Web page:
London set – a novel of Blood and Sugar
A novel of crime and murder by Laura Shepherd Robinson
A novel set in London’s docklands with plenty of sweat, mud and dirt of the time. It’s a compelling story from the first page. It’s amazing quite honesty and for a debut – utterly amazing. I had to wipe my brow during the reading of it and was practically singing sea shanties as I read. If I had had a tankard to hand, I would have used it for my reading time coffee and pretended I was in one of the inns.
Setting: The heart of London’s docklands
This is one impressive novel. Impressive for the writing, the subject, the level of detail and research and the overall reading experience. This novel is on another level. The best way I can describe this is similar to an experience of a interactive museum – like Beamish, or the Yorvik Centre where you are guided around mock ups of historical houses, Viking villages etc. You can taste, see, smell and feel the setting, the emotions and everything in between.
The pace suits the novel well as it’s suitably slower when setting the scene and then…whoosh, the pace ramps up and the action kicks in. It’s like being on one of those ships with the ups and downs and the tossing and turning the plot takes you in. The study of this place and its people is fascinating. Laura has obviously done her research yet it’s not dumped in the book. The story flows like the river Thames and the plot eases itself from one port of call to another as the story weaves its gritty and grotty tale.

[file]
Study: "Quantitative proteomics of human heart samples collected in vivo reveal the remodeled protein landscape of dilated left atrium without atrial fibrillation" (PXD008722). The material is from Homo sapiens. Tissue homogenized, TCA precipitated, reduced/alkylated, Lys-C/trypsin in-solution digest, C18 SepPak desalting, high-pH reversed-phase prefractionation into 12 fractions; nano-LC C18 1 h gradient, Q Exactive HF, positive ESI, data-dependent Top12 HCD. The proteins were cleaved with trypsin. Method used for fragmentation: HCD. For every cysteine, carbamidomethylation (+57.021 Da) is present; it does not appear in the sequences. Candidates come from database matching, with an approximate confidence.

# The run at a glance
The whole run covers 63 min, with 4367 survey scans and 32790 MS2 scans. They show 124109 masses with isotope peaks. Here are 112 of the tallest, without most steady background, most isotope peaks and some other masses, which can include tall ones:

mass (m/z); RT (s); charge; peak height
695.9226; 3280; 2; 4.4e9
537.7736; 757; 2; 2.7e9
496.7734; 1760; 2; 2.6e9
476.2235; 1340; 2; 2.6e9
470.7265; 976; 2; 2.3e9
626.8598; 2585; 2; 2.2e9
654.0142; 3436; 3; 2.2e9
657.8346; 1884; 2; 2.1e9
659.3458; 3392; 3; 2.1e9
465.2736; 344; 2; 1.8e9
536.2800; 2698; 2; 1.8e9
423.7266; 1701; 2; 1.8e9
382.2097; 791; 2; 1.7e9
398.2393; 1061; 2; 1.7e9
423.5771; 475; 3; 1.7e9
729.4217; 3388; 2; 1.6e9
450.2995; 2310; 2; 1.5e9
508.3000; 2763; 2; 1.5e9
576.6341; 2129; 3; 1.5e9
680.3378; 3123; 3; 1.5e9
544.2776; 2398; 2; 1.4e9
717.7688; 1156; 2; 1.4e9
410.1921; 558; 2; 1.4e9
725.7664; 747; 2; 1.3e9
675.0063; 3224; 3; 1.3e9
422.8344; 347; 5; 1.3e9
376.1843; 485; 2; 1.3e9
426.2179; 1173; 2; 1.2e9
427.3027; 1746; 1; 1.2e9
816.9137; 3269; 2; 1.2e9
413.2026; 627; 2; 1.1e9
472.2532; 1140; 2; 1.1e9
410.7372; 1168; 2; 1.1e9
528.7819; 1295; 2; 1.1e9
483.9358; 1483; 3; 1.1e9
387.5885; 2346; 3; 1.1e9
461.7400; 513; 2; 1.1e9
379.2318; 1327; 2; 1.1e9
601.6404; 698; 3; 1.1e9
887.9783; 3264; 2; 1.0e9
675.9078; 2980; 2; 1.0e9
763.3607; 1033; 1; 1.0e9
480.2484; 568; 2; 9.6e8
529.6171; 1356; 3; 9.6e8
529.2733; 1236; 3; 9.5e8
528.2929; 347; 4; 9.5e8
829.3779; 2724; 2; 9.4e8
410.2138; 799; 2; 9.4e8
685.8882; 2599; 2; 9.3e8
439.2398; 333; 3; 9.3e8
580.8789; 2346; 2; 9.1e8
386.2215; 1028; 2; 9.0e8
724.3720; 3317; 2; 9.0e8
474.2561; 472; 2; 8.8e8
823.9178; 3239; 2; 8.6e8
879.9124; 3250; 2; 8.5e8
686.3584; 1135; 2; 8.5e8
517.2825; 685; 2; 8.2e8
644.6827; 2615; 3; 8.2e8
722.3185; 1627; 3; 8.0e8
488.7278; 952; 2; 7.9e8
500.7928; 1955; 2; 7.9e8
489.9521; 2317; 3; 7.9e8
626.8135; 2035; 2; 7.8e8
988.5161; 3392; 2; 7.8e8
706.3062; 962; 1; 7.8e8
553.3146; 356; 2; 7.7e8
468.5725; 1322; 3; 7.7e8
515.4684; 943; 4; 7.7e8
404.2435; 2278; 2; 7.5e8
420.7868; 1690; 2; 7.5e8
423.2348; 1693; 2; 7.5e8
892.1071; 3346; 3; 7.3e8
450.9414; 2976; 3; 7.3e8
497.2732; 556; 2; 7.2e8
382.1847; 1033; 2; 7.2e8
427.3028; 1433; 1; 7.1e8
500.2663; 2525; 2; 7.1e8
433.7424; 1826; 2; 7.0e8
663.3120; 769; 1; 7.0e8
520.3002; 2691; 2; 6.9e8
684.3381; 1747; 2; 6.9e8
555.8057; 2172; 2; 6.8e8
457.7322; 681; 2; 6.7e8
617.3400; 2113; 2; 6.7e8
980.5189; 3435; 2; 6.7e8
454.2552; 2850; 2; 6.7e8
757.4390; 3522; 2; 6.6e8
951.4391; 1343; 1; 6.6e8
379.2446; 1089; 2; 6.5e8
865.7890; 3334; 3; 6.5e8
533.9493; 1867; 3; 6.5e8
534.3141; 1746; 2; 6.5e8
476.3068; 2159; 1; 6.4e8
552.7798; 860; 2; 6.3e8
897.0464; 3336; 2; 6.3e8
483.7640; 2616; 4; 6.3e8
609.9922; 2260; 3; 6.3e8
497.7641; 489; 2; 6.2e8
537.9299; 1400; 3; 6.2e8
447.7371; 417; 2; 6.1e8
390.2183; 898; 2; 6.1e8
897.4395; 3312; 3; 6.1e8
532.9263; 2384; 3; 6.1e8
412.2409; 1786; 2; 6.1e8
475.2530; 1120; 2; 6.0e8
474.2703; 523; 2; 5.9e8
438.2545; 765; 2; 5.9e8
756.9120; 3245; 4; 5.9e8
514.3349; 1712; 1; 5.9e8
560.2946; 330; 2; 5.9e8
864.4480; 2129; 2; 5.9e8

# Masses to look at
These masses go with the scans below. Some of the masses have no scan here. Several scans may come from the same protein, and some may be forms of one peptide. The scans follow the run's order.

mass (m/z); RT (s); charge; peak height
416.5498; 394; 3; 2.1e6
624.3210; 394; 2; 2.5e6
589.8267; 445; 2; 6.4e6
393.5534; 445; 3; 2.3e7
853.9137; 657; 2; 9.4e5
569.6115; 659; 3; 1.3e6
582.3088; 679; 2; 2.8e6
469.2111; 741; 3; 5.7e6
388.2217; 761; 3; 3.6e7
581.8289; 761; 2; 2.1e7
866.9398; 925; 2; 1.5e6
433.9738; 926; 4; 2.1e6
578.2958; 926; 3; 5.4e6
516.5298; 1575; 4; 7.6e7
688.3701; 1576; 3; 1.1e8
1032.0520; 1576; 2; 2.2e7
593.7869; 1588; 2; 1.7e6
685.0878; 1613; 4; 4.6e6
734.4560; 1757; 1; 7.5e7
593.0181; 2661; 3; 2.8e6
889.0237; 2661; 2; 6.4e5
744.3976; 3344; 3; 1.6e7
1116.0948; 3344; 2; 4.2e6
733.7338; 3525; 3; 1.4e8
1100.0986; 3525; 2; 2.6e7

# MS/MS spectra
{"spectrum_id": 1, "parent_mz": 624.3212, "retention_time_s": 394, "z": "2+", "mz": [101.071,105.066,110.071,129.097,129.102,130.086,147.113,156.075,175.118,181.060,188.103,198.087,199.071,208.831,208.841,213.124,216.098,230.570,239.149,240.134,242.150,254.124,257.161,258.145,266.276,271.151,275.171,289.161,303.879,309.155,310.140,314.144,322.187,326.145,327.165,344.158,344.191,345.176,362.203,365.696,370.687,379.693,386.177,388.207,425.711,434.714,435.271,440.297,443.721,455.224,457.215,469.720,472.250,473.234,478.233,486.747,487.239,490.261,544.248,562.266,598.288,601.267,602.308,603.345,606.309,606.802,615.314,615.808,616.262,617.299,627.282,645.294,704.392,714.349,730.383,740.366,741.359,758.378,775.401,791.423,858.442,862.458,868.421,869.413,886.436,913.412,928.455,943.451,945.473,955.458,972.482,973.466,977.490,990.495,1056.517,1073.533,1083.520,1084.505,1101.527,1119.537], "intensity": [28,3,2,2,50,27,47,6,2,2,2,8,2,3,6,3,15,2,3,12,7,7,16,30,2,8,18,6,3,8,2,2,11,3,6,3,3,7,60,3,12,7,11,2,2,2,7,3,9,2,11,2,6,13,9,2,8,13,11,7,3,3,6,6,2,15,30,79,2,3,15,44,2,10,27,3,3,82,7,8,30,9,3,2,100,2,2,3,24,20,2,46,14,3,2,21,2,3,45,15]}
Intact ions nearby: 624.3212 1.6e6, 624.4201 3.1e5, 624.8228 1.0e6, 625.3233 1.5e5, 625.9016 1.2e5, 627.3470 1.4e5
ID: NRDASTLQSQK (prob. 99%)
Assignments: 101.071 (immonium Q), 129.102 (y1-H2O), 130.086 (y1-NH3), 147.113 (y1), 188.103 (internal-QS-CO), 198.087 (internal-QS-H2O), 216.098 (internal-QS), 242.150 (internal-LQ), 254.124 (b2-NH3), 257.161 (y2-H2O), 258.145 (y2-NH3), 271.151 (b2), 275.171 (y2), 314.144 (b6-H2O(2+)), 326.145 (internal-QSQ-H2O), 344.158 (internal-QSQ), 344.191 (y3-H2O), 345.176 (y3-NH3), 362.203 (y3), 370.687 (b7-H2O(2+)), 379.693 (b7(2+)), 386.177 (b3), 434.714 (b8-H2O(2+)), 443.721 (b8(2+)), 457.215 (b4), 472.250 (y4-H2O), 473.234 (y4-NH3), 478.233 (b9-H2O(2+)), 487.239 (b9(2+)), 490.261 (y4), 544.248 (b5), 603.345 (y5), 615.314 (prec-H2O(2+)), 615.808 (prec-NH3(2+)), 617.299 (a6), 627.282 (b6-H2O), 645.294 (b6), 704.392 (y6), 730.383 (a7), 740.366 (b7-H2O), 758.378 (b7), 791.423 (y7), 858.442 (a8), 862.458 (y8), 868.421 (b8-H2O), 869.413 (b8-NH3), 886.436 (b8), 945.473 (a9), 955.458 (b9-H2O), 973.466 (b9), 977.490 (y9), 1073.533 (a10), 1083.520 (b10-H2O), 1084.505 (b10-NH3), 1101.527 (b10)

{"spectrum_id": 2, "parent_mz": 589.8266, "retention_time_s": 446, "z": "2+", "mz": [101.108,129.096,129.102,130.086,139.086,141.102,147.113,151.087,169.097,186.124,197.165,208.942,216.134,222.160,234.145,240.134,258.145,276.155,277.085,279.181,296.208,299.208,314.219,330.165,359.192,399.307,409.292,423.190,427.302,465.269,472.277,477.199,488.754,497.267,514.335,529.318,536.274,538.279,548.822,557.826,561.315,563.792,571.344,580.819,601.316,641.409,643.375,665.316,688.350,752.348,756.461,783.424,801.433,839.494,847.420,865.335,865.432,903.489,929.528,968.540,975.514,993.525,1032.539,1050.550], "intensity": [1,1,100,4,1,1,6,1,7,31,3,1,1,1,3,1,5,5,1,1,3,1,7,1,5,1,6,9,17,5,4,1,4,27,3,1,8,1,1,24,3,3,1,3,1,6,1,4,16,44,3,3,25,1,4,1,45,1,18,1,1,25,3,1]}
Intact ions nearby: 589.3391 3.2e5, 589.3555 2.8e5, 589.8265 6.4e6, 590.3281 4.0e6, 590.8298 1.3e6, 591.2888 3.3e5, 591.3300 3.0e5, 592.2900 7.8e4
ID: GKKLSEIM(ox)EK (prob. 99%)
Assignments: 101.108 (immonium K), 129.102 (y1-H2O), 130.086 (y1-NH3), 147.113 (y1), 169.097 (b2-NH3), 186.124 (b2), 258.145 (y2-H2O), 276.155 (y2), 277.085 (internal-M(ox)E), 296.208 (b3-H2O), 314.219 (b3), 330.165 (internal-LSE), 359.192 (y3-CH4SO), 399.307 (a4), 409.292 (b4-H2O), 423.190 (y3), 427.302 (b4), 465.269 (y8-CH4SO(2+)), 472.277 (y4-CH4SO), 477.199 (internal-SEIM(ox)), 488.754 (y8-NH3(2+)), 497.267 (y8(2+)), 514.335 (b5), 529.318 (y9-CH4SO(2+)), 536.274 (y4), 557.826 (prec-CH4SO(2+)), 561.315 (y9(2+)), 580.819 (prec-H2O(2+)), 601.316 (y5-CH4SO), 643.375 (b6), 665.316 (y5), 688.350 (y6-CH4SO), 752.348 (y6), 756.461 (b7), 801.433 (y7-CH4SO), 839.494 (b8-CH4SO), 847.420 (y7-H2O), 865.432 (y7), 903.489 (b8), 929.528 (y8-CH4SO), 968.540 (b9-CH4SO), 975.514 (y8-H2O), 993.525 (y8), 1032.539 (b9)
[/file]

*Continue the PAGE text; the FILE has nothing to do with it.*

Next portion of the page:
Adventures aside however, this book looks at a dark period in British history. The novel opens as we are at the height of the slave trade. A slave trade which is deemed a success by politicians and leaders as it provides the fuel for the success of the British Empire. When you find out that the murdered man at the start of the book was deeply against this trade, intrigue immediately kicks in. You just know that Captain Harry Corsham is not going to flavour of the month. His investigations into the truth are going to lead him to trouble.
Deptford – that small pocket of London today, but the beating brutal heart of London’s trade in the 1700s. This riveting read took me back to a time and place I’ve read about, but never experienced in this way before. I was immersed from the very first page and felt I needed a wash by the end of it all. The insight in to the British slave trade was heartfelt as it was cruel but utterly realistic and sad. How people had to live back then and what must it have been like to have come aboard the London docks from a ship, and then find your life go from bad to worse?
It’s a complex tale and historically fascinating. More please Laura!